New Boundaries Cut Volunteers Off From Migrants In Greece
LINDA WERTHEIMER, HOST:
A million asylum-seekers from the Middle East and beyond have landed on the rocky shores of Lesbos in Greece over the course of the migrant crisis. Authorities were overwhelmed. Volunteers rushed in to help. Now the EU wants to shut the door on migrants, so it shut out those volunteers. Joanna Kakissis reports.
(SOUNDBITE OF CHEERING AND HORN HONKING)
JOANNA KAKISSIS, BYLINE: A week ago, this ferry pulled out of the main port on Lesbos headed for the Greek mainland. It was one of the last to carry Syrians, Iraqis and Afghans off the island. The refugees waved from the deck at volunteers standing at the port. Laura Jansen was cheering and fighting back tears.
LAURA JANSEN: I was saying I love you in Arabic and in Farsi and in English and just clapping 'cause I think they are so very brave and so very strong. And they do not know what is about to happen to them. I don't think any of us do.
KAKISSIS: Jansen put her music career on hold to move to Lesbos last year and help asylum-seekers. She used to interact with them every day. Now, because of an EU deal with Turkey, they're confined to a camp. Jansen can only see them behind a towering metal fence.
JANSEN: There's not a lot of access anymore for volunteers. Everything's becoming quite militarized. And the governments are stepping in and pushing volunteers out.
KAKISSIS: The EU deal seems to end a remarkable story on Lesbos, an island that showed mercy in the face of the greatest human migration into Europe since World War II.
(SOUNDBITE OF PEOPLE CHEERING)
KAKISSIS: It began a year ago. Asylum-seekers in orange life jackets crossed the sea from Turkey in rubber rafts. They landed on rocky beaches near a village where 85-year-old Maritsa Mavrapidi grew up.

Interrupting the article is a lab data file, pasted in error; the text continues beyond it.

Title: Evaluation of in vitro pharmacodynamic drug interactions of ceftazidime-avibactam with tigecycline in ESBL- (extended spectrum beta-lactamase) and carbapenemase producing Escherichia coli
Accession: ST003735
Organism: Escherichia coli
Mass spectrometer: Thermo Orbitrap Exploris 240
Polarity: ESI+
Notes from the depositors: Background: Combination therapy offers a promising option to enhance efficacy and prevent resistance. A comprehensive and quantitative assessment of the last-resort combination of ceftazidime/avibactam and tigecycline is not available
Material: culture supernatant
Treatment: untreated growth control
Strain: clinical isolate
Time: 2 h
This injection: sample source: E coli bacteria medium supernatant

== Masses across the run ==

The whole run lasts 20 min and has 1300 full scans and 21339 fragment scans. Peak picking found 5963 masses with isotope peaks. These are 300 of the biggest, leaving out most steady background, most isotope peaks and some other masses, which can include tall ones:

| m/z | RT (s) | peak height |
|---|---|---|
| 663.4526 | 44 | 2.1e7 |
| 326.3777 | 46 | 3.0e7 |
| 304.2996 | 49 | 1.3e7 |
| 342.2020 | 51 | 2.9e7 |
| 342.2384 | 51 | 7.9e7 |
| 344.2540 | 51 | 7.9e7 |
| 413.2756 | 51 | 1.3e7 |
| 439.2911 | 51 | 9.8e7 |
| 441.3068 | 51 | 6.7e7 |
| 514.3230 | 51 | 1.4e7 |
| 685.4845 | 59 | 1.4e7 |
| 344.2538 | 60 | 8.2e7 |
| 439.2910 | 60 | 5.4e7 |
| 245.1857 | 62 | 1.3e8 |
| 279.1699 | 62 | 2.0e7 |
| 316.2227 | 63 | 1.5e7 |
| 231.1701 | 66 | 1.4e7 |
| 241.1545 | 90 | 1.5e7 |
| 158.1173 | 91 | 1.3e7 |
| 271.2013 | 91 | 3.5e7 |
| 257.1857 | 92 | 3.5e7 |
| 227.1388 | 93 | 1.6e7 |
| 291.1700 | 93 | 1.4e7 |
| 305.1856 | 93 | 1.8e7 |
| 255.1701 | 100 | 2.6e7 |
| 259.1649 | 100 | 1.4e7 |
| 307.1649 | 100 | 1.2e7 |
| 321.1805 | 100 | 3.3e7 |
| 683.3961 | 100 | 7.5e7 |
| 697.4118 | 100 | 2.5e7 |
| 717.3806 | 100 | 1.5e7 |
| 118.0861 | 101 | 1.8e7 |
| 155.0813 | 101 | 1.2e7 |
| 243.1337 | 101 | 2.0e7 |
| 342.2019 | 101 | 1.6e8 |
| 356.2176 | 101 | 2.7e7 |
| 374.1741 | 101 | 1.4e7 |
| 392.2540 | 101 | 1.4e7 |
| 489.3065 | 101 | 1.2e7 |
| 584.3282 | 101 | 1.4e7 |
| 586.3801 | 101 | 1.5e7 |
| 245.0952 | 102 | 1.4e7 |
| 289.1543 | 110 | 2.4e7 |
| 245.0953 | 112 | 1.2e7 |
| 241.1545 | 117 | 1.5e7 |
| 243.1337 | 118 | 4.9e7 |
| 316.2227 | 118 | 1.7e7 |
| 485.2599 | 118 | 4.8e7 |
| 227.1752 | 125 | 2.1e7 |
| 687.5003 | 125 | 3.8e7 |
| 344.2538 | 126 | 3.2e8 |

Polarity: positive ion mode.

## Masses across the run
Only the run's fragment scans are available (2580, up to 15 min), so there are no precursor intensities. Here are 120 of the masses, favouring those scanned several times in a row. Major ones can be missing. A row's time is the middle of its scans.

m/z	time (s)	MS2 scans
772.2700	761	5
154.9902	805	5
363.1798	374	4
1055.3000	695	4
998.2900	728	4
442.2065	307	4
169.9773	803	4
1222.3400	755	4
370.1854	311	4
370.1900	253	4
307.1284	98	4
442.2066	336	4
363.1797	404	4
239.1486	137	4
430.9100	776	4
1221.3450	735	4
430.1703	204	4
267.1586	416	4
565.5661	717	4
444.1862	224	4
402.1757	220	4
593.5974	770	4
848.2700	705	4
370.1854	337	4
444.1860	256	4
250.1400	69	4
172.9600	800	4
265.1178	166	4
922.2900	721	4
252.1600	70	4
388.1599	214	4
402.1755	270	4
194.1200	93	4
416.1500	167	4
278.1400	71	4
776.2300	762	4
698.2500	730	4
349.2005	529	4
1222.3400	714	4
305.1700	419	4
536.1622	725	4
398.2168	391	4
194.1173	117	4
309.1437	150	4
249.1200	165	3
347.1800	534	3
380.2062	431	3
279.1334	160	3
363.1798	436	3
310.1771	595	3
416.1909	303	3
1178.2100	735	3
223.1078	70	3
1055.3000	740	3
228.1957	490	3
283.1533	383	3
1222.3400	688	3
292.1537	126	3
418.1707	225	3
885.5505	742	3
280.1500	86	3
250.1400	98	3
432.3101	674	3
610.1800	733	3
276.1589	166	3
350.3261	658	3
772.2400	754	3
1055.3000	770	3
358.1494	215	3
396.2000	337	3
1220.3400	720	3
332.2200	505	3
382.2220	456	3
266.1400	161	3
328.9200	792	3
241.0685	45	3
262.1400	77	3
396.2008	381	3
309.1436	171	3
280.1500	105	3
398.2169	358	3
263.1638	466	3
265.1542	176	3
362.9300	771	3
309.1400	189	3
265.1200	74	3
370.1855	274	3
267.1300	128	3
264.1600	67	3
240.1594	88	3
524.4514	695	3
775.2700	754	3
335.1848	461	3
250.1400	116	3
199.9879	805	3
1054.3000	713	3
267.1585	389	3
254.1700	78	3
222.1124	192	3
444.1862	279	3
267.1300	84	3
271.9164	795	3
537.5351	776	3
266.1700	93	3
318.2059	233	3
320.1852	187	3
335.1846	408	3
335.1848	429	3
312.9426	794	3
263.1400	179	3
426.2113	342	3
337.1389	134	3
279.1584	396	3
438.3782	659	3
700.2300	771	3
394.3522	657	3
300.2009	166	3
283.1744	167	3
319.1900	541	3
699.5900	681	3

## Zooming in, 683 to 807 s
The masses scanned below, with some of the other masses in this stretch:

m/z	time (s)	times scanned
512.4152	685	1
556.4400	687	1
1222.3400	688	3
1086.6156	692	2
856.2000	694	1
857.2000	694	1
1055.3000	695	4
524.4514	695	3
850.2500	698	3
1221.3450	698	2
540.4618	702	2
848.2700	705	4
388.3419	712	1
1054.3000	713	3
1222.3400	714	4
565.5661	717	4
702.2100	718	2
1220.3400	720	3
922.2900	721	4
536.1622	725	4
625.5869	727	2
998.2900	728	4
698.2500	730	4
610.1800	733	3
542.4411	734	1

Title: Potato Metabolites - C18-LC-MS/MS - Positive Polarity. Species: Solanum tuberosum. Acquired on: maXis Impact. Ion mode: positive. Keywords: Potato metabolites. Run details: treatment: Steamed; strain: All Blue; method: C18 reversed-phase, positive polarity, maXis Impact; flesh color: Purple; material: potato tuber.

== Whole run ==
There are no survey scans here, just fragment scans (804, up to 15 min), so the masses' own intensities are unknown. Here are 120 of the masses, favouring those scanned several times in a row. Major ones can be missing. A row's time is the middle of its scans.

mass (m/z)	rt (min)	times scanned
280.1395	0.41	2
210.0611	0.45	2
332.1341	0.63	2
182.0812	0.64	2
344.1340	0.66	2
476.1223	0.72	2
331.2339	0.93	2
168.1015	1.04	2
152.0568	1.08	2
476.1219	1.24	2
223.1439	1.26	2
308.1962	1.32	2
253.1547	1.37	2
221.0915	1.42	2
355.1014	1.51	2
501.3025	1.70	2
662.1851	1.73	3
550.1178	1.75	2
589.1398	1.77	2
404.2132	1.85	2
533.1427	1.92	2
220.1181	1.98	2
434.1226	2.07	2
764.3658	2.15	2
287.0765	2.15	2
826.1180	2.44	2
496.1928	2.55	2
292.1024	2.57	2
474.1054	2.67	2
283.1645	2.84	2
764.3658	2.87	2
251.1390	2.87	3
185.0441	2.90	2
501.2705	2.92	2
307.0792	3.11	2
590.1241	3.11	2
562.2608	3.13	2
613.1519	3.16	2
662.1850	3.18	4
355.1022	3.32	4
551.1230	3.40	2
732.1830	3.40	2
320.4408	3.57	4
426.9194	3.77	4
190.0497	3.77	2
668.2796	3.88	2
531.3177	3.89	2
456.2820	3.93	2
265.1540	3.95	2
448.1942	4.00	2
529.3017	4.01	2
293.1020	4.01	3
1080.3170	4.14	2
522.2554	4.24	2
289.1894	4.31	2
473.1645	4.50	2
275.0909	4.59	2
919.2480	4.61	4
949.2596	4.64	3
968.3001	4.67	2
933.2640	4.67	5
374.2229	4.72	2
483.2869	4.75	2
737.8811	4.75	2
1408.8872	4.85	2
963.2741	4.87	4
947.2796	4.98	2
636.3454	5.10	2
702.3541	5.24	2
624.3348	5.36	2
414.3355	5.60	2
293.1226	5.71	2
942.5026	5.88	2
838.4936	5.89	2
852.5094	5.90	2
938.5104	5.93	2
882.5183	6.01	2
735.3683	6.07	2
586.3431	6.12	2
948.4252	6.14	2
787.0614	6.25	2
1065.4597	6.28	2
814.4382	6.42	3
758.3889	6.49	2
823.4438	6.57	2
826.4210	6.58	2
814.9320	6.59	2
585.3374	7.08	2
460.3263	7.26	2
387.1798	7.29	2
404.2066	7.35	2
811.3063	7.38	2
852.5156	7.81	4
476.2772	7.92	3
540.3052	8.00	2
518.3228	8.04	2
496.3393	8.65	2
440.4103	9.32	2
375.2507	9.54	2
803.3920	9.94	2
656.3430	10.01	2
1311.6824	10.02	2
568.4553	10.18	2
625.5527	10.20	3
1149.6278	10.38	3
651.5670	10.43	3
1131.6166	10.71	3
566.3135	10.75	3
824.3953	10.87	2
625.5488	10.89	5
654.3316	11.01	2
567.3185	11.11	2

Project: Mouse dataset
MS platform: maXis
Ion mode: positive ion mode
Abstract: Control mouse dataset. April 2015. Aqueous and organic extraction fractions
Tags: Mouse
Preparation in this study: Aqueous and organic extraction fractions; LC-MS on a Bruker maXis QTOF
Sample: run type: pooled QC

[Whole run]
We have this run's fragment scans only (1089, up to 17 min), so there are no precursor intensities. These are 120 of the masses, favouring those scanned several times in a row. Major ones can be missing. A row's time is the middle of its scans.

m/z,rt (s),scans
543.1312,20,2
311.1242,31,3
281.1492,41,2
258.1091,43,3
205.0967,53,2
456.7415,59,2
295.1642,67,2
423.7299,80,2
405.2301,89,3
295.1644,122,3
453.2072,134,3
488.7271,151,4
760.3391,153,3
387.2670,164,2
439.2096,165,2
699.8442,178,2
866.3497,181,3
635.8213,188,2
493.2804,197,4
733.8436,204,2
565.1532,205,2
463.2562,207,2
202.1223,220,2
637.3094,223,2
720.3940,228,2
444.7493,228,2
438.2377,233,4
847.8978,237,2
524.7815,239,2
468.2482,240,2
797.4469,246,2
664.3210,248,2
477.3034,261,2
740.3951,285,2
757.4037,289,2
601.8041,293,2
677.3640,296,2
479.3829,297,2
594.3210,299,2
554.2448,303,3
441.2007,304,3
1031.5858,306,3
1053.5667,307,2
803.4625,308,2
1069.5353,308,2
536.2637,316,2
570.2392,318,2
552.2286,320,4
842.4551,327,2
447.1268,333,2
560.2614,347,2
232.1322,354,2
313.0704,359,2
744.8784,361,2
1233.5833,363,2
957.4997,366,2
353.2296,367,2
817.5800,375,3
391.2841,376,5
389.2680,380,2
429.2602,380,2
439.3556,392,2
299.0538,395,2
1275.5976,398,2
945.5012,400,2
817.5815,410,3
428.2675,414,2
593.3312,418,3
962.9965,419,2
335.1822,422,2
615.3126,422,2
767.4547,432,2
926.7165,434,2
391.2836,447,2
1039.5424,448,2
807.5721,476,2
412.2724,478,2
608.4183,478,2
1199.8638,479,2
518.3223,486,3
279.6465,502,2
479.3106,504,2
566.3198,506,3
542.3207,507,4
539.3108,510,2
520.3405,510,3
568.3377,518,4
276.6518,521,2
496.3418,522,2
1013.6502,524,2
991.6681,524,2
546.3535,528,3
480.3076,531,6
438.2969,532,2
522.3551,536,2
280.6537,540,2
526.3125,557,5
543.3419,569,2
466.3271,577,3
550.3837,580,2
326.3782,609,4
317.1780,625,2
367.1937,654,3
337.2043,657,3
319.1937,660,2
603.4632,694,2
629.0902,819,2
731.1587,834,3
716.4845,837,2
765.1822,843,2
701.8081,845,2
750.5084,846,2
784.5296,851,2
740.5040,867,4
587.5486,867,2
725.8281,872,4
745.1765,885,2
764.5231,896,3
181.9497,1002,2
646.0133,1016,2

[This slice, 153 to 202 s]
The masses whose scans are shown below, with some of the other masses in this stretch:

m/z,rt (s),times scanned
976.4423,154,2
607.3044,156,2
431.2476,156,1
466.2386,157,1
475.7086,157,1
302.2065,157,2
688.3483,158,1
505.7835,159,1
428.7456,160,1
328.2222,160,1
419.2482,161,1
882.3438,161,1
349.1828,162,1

MARITSA MAVRAPIDI: (Speaking Greek).
KAKISSIS: "I brought the refugees clothes from my closet," she says. "They were soaking wet, and I did not want them to catch cold." Soon, thousands were arriving every day. The volunteers followed. Syrian-American Neda Kadri spent hours translating and fundraising remotely from Dearborn, Mich. Then, a Syrian friend lost relatives in a shipwreck.
NEDA KADRI: This case made me feel like I don't want to be online. I don't want to be doing this over the phone. I want to be doing this in person. I want to be there.
KAKISSIS: She quit her job and moved to Lesbos, one of the thousands of volunteers who clothed, fed and even entertained refugees.
(SOUNDBITE OF CLOWN PERFORMING)
KAKISSIS: Sabine Chouhair, a professional clown from Lebanon, wears a sparkly gold dress. She hugs six giggling kids from Syria. This scene played out last month at the port. Last fall, she was allowed to perform inside the main migrant camp.
SABINE CHOUHAIR: Like, every day we would have 3,500 people coming. So we basically were performing five to six times a day.
KAKISSIS: But now Greek police told her and fellow clown Kolleen Kintz they needed special permits.
KOLLEEN KINTZ: So we did all of the official paperwork. You know, we had everything notarized and submitted through, and we very quickly heard a no.
KAKISSIS: The final no came from the EU last week when it sealed the deal with Turkey to deport new refugees. Now the migrant camp on Lesbos is essentially a prison. Major aid groups like Doctors Without Borders left the camp because they say the new deal is inhumane and violates international law.
(SOUNDBITE OF PROTESTERS)
UNIDENTIFIED PROTESTERS: (Chanting) No borders, no nations, stop deportations.
KAKISSIS: Clad in the orange life jackets once worn by the refugees, volunteers protested outside the camp on Thursday.
(SOUNDBITE OF PROTESTERS FIGHTING)
KAKISSIS: A fight broke out with police when the volunteers got too close to the fence, trying to clasp the hands of those trapped behind it. For NPR News, I'm Joanna Kakissis on Lesbos.]]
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